Local teen focuses aim on marksmanship title

Alec Patajo makes transition from martial arts to marksmanship

Staff writerJune 25, 2014 

Puyallup 14-year-old Alec Patajo is competing in the Junior Olympic Air Rifle National Championships this week in Camp Perry, Ohio.

MAY PATAJO/COURTESY PHOTO

For the past four years, 14-year-old Alec Patajo has been a fixture at the Paul Bunyan Rifle Club in Puyallup.

That attention to detail perfecting his craft with his .22-caliber rifle has paid off.

Patajo is competing in the Junior Olympic Air Rifle National Championships, which runs through June 28, in Camp Perry, Ohio. Patajo, who also is a member of the West Seattle Totems rifle team, began taking part in shooting lessons in 2010 as a 10-year-old.

“My dad brought me out to some practices,” Patajo said. “At first I didn’t really like it that much, but as I started to get better and better I liked it even more. I wouldn’t be where I am today without my dad.”

Patajo’s father, May, had been a member of the club previously and wanted his son to try out one of his hobbies.

“Alec was in martial arts from the time he was about five years old to when he was 10. Usually they (Paul Bunyan Rifle Club) don’t allow kids to start until they are 12, but Alec was 10 at the time, and I lobbied for them to let my son have a try,” May said. “He’s a disciplined kid. He ended up picking up on it and just kept going and going. He’s got a good attitude and listens. That is so important. He is a hard worker.”

Alec practices five days a week for three hours a day. He splits his time practicing between the West Seattle Totems and the Paul Bunyan Rifle Club. May said his son’s attention to detail and total commitment to the sport is what gives him an edge.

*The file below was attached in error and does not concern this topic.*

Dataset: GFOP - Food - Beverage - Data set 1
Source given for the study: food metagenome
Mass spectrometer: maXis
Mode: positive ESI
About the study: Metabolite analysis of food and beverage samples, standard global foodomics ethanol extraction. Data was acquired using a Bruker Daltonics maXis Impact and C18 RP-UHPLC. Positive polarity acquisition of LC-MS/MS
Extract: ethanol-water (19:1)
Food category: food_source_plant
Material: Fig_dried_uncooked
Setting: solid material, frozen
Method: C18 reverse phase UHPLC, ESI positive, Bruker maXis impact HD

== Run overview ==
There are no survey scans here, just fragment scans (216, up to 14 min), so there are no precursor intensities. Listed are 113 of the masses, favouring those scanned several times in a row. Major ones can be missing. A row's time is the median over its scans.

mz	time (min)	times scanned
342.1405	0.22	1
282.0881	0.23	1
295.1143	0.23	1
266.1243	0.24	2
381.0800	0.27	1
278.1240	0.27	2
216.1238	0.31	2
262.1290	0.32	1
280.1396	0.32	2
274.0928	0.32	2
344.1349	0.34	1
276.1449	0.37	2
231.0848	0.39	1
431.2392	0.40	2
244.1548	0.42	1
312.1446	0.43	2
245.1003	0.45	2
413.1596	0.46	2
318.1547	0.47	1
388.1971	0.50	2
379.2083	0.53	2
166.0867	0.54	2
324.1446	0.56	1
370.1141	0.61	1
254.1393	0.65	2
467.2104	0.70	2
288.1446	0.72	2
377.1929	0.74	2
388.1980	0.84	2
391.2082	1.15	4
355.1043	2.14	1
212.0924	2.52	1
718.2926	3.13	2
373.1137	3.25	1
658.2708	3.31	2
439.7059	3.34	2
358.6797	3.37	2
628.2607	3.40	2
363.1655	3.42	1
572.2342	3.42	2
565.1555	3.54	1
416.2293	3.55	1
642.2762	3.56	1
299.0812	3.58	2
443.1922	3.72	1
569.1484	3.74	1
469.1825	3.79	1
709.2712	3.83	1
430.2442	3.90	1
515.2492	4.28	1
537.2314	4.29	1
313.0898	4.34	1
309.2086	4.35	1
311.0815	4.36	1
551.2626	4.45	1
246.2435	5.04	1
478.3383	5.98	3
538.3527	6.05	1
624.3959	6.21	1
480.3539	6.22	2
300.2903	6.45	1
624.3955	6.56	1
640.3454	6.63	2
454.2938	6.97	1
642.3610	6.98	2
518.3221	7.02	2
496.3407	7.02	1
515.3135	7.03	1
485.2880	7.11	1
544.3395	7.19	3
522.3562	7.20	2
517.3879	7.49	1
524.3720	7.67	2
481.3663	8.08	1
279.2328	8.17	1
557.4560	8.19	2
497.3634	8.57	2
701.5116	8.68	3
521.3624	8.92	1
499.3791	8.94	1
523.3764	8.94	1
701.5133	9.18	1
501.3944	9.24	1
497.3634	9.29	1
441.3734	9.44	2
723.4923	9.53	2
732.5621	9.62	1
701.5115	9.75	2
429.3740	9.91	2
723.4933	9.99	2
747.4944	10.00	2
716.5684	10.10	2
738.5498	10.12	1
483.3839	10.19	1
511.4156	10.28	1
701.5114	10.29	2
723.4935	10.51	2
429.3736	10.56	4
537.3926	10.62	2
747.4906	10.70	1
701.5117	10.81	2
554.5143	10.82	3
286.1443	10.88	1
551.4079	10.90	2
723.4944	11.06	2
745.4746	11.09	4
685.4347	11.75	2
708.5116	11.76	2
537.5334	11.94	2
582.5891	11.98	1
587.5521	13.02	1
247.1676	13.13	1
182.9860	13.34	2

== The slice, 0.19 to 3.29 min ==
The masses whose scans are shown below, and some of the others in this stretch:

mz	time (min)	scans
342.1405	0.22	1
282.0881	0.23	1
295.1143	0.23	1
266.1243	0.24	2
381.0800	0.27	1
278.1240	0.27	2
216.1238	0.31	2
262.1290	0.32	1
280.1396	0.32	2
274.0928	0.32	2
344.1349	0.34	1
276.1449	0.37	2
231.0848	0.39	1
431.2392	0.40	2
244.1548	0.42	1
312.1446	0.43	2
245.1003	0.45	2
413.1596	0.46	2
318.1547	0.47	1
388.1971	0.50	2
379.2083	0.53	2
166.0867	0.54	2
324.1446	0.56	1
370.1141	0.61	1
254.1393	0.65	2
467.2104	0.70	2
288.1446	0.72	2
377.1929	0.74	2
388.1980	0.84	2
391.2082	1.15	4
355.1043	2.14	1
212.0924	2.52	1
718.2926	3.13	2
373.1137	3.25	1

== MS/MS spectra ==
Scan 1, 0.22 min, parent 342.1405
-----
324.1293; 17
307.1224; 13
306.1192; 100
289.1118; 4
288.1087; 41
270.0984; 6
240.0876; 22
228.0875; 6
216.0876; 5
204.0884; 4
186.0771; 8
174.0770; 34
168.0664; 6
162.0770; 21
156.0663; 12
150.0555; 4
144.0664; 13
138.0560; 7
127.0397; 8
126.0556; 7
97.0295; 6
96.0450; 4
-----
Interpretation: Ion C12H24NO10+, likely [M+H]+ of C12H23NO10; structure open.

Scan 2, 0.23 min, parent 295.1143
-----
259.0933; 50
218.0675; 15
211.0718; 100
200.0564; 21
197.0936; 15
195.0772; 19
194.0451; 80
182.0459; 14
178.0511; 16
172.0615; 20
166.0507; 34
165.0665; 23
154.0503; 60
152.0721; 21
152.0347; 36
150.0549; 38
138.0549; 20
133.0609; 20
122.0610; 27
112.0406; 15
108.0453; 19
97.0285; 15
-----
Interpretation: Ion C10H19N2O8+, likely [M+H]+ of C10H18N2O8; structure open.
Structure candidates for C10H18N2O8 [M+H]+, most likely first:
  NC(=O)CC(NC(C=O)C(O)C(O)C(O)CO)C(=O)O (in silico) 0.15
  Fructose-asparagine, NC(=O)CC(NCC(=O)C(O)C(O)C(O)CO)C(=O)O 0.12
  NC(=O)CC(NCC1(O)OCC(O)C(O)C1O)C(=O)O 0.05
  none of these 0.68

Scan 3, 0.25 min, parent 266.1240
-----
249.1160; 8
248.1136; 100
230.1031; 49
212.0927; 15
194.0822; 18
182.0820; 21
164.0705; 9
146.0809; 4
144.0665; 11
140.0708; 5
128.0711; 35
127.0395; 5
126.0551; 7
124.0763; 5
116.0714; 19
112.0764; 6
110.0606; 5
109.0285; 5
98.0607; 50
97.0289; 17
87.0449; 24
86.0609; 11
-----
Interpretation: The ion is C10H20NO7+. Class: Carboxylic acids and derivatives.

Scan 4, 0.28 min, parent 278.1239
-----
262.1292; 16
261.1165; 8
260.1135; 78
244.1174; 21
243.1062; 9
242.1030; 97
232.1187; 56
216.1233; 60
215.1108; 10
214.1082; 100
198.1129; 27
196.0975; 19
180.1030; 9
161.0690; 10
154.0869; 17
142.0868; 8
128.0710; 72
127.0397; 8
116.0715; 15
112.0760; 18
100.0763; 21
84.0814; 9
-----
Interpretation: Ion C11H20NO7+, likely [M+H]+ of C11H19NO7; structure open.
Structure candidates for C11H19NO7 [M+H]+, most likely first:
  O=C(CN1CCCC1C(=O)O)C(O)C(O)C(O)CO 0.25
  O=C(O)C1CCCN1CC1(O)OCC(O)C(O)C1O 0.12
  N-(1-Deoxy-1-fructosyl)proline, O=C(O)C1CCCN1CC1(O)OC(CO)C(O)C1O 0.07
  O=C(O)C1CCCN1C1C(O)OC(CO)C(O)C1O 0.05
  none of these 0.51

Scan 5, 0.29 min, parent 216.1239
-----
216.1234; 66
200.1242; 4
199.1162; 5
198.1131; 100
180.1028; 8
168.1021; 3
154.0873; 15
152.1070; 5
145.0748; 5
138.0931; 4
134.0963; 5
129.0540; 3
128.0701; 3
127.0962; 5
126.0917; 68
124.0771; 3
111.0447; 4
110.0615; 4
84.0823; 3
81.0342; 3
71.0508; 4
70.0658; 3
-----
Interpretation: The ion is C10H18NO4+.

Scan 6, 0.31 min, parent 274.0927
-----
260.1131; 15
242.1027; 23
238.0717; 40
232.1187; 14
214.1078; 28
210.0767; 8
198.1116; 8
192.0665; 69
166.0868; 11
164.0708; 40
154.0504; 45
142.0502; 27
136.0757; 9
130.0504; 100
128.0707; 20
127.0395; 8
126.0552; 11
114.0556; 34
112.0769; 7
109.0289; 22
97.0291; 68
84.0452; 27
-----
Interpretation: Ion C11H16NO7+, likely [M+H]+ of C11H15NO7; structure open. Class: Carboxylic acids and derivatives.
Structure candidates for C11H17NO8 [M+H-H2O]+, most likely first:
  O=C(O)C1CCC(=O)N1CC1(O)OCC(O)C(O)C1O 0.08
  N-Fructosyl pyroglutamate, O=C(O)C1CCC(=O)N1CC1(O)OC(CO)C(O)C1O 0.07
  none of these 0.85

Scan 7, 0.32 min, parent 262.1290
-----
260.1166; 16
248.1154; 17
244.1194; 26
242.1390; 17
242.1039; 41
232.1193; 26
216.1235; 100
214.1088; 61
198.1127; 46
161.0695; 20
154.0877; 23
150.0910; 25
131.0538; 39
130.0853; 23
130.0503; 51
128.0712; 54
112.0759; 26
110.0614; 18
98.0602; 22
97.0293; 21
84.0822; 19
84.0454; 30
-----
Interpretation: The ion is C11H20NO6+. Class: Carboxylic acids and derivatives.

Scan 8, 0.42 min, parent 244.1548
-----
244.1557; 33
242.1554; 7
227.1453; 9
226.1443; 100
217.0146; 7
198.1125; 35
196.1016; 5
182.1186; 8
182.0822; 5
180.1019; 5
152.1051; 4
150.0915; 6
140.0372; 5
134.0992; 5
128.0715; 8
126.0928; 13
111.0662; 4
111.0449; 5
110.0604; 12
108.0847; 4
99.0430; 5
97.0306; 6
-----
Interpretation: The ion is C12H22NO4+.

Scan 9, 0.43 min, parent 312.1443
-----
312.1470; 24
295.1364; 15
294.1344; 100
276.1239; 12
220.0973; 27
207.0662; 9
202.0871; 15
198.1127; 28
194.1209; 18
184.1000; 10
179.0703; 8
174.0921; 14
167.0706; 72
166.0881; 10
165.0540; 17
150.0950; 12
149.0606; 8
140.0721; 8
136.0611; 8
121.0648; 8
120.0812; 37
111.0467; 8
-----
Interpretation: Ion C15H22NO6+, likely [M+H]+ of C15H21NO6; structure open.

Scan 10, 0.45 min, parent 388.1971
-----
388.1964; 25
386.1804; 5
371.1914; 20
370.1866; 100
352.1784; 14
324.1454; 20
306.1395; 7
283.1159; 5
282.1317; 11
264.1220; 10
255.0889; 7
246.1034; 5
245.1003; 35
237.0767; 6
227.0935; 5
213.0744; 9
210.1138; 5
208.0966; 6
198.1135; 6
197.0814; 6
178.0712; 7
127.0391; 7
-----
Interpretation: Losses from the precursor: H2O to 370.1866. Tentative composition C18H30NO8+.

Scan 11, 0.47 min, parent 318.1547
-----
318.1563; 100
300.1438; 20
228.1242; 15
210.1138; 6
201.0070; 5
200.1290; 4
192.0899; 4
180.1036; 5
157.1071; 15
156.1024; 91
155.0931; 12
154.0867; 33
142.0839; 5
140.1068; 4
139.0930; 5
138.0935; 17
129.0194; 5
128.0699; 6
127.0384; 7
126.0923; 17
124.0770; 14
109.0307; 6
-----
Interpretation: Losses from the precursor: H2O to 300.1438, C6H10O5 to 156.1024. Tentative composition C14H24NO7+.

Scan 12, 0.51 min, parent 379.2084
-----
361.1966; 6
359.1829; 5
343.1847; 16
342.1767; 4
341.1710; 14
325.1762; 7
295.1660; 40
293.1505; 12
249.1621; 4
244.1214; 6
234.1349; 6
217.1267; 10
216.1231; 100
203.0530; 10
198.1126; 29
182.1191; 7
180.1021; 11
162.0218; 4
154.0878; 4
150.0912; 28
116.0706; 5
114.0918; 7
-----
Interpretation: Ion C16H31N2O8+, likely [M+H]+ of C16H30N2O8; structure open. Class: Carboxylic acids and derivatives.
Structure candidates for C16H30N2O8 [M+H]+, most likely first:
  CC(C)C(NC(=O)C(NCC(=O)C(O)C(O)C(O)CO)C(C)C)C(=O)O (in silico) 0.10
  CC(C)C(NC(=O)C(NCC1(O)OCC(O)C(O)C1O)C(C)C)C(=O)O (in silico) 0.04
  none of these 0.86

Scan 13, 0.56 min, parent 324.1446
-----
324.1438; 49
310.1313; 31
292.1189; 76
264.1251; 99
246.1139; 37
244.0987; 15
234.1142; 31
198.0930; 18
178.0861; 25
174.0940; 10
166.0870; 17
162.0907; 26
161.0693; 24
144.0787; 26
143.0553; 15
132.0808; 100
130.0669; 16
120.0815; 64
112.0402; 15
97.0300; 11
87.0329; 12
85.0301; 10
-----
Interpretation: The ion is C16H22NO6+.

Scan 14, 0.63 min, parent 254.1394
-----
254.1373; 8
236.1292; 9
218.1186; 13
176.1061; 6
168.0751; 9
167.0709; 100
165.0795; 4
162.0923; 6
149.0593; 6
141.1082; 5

“Shooting is all about focus and determination,” the elder Patajo said. “The thing about shooting is you have to be able to control your body. You have to remain steady and watch your diet. You definitely have to limit the amount of sugar you eat before competitions because you don’t want your pulse getting too fast. Controlling the heart rate and the pulse is important because you have to control the shot the entire way through. These tournaments can last three hours and the rifles are 14 pounds. Competitors are holding it for a long time. It takes a lot of work.”

Alec isn’t intimidated by the competition he will face at the Junior Olympics.

“I’m a little bit nervous but it helps I have gone to previous national events,” he said.

May believes his son has what it takes to reach his immediate goals and long-term aspirations.

“There will be 228 kids there, and his goal is to finish in the top eight,” May said. “Hopefully in two years we will be at the Olympic Trials.”

Physical fitness and training are key components that have led to Alec’s success with his rifle. May makes sure his son is maximizing his abilities.

“Alec works on his core every day and does cardio workouts three days a week,” he said. “In the days before a tournament, you have to watch the sugar and sodium intake. Once he is done competing, then we will go have burgers and donuts. But as it gets close to competition time, we make sure he is eating salads and vegetables.”

Over the past couple of years, the father and son team have established a training routine. Alec’s ability to stick to the routine and apply himself has shown his father that he is mature beyond his years.

“He wants to be in the Olympics in 2016,” May said.

While Alec’s dedication to shooting is intense, May said he is just like any other 14-year-old junior high student.

“When he’s not shooting, and we’re at home we’re not even thinking about the sport,” the father said. “At home it’s all about him being kid, and that means doing his homework, playing games, talking with friends and playing on the computer. He has separated his personal life from the sport, which is good because he won’t burn out.”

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